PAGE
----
However, many small and independent budget hotels have a harder time to cater to these tech-savvy travellers as they lack the money, brand trust, and marketing experience to stand out against larger hotel chains.

Tech startups saw this as an opportunity and searched for ways to help budget hotels survive in the digital era. One model was the so-called hotel aggregator, pioneered by OYO Rooms when it first started in 2013. The idea was to partner with small and independent hotels, provide some training for hotel staff and ensure that there is consistency in customer service, cleanliness and amenities such as fast and reliable Wi-Fi, cable TV, toiletries, bottled water amongst others, before marketing a contingency of rooms under the OYO brand on various channels online, including OYO’s own app. The idea was to improve the hotels’ occupancy rates, but otherwise not get too deeply involved in their day to day business.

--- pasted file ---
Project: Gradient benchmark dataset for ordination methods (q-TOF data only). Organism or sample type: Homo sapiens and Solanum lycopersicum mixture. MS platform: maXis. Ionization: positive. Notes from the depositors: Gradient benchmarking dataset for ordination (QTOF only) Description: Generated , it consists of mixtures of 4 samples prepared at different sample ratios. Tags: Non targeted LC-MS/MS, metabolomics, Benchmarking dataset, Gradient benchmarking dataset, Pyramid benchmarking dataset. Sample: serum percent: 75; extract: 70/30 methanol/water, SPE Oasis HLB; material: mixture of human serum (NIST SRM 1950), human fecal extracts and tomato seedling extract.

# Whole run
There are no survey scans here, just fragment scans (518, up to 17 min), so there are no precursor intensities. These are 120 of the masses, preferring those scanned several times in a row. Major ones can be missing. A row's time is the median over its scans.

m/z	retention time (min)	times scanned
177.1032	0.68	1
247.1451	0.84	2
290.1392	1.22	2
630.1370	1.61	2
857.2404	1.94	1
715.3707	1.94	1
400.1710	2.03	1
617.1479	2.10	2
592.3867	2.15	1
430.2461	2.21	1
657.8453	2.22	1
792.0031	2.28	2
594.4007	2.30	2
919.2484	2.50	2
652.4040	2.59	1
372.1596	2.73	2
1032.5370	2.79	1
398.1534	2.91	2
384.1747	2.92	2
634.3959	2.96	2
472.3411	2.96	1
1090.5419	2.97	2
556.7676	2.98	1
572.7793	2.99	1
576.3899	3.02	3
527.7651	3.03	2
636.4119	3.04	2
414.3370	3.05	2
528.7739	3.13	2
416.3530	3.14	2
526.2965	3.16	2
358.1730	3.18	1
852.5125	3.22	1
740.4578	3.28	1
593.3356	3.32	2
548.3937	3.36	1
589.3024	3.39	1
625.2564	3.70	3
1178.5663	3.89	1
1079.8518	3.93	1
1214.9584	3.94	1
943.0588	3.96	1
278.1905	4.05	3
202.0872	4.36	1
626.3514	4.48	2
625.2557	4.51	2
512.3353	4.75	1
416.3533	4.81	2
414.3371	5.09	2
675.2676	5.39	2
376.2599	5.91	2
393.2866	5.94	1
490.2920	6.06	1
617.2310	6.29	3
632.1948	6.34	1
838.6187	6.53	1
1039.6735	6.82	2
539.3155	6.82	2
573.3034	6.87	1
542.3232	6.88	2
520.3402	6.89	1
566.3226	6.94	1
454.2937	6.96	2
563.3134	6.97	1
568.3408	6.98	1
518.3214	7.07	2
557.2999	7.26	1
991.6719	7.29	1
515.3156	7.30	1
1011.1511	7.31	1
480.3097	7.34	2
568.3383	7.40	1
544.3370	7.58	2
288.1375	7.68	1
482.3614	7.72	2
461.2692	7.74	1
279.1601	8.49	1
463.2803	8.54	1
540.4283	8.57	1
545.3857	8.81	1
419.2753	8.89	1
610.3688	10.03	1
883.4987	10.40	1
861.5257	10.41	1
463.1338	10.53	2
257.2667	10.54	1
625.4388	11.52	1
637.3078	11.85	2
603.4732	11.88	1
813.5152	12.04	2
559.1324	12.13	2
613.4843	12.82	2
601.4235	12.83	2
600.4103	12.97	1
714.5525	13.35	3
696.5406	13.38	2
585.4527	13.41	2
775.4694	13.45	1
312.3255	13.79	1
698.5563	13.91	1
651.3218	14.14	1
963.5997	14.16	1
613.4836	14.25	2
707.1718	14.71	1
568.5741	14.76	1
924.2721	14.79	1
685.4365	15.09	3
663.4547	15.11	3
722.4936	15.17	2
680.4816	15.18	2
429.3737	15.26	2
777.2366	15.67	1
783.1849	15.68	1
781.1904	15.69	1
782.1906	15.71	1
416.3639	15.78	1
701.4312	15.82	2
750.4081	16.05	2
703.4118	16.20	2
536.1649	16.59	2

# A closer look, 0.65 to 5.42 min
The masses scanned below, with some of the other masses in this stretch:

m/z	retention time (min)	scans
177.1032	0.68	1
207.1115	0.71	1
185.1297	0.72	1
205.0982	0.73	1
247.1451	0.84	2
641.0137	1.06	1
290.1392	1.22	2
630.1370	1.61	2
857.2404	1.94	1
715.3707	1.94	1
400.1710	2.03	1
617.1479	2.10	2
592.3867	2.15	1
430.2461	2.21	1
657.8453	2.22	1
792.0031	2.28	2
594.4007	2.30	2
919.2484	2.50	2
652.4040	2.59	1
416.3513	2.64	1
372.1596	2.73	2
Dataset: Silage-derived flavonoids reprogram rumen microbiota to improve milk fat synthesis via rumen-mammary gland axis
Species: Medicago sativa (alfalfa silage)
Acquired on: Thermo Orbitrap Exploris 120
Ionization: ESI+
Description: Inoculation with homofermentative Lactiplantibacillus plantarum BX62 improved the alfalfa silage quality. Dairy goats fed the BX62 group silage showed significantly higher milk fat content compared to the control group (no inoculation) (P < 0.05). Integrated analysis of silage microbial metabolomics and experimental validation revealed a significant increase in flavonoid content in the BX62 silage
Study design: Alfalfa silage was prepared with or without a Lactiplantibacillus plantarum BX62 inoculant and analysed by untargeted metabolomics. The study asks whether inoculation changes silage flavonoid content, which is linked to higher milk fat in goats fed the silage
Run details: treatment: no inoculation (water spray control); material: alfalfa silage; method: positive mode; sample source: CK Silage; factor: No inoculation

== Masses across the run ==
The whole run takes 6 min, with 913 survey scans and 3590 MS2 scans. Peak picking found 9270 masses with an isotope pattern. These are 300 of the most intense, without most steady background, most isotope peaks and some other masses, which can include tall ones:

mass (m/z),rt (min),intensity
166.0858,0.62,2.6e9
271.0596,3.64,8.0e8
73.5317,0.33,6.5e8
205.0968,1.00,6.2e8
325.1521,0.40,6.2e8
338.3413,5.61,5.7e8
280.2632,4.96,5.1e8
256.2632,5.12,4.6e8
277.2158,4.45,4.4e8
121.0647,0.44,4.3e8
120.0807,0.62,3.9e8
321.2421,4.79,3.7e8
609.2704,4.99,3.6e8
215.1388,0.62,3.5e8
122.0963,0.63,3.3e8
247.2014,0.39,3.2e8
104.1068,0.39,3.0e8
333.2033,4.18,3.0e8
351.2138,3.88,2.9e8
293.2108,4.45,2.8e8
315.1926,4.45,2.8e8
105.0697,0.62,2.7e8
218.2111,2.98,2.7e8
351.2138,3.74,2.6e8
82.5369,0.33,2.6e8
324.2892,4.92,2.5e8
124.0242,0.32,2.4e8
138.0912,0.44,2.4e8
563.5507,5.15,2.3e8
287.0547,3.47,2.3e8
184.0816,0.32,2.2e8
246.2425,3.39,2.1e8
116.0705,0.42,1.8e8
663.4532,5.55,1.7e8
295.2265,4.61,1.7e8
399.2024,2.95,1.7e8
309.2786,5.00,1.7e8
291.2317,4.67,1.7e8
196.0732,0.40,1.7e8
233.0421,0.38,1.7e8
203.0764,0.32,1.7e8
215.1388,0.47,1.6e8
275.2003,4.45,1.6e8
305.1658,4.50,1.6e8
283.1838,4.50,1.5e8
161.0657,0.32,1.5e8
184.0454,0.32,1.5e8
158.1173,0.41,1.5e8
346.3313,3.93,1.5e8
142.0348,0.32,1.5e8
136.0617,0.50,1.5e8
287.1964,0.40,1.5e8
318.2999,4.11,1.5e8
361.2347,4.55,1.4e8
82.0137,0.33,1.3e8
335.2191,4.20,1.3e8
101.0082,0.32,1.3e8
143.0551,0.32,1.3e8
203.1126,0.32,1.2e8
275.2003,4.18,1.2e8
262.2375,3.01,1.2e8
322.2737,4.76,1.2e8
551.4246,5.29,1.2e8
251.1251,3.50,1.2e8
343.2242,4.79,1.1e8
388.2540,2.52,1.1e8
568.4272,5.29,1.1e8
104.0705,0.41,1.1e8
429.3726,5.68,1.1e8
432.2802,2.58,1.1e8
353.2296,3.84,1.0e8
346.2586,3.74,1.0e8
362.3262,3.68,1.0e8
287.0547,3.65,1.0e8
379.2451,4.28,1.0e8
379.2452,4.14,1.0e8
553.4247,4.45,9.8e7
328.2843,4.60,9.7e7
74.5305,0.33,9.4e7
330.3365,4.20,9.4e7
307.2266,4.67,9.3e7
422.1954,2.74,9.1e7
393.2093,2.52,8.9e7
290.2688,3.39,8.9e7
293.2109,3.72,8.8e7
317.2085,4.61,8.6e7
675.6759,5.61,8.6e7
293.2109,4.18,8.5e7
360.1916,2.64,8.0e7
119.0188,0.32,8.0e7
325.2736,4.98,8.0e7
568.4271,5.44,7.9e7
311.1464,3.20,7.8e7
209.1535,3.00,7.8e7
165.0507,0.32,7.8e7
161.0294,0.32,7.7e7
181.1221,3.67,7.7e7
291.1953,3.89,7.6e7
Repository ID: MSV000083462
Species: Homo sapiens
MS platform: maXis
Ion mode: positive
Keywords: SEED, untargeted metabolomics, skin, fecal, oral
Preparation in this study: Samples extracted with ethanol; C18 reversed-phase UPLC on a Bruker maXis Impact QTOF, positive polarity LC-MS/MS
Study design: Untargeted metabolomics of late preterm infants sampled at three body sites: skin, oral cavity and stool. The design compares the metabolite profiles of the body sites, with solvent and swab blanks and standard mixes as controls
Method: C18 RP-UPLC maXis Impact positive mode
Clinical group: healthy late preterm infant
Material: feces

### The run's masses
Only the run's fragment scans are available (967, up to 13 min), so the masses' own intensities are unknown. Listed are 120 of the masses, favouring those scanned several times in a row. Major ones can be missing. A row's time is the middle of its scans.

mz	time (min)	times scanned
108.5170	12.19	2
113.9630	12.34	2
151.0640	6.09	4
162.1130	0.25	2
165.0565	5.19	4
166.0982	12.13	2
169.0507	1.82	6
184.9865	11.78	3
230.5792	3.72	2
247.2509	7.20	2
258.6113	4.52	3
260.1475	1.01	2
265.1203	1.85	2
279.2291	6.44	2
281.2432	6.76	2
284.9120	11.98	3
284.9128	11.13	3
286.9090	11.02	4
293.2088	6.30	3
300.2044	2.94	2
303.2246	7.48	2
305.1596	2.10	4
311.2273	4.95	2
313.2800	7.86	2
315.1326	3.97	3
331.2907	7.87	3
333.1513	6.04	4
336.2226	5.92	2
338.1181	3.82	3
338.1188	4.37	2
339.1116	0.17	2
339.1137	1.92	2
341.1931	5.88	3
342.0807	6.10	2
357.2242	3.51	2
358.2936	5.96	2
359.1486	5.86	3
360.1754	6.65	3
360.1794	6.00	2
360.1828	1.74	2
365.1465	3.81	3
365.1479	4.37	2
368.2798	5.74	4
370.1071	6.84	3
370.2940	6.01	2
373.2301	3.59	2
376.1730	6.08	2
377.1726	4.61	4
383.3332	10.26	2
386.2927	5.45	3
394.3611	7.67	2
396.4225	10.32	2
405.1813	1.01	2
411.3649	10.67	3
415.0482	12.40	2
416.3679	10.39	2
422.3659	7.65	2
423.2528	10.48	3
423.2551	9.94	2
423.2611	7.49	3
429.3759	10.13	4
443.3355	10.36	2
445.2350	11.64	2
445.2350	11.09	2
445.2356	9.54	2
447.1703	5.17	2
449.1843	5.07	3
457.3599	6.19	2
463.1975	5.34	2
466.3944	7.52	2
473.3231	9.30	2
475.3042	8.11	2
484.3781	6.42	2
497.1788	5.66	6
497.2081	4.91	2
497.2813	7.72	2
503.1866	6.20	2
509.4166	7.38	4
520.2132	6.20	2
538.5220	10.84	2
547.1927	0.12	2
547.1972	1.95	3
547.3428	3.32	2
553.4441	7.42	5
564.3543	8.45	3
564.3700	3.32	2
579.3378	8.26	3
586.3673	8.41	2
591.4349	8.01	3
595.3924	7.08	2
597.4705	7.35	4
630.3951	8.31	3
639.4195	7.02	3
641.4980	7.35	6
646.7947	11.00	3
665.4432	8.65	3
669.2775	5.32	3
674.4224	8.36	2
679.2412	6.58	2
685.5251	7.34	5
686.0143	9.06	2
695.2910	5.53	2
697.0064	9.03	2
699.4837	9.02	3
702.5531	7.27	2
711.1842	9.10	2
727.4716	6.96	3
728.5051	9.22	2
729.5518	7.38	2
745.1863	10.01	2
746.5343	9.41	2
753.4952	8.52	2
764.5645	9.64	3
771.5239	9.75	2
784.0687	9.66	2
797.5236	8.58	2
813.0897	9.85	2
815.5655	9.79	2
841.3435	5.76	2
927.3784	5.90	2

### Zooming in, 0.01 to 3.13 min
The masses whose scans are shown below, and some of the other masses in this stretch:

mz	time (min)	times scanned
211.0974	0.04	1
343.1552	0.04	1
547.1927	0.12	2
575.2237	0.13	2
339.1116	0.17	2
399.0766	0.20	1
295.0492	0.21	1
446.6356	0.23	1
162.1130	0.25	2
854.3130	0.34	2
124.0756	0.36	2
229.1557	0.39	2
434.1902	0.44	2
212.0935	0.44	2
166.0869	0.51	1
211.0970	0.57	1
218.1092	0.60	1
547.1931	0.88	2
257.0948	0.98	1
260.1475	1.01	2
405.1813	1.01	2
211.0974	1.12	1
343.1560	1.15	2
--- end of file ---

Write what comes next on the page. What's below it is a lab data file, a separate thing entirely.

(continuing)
Similar business models were then adapted in Southeast Asia by ZEN Rooms and RedDoorz, which both started their operations in 2015.

Over time, the model transformed from being a marketplace for small hotels and guesthouses, which simply aggregated re-branded rooms on booking platforms, to the point where the hotel tech startups took over managing entire hotels, providing the management software to do so, or even leasing and operating their own hotel buildings.

OYO is now the biggest of them all, with a franchise of over 20,000 buildings across 800 cities in 24 countries. According to Crunchbase, OYO has raised USD 1.7 billion from SoftBank Group, Sequoia Capital, Lightspeed Venture Partners, Airbnb, Grab and Didi Chuxing.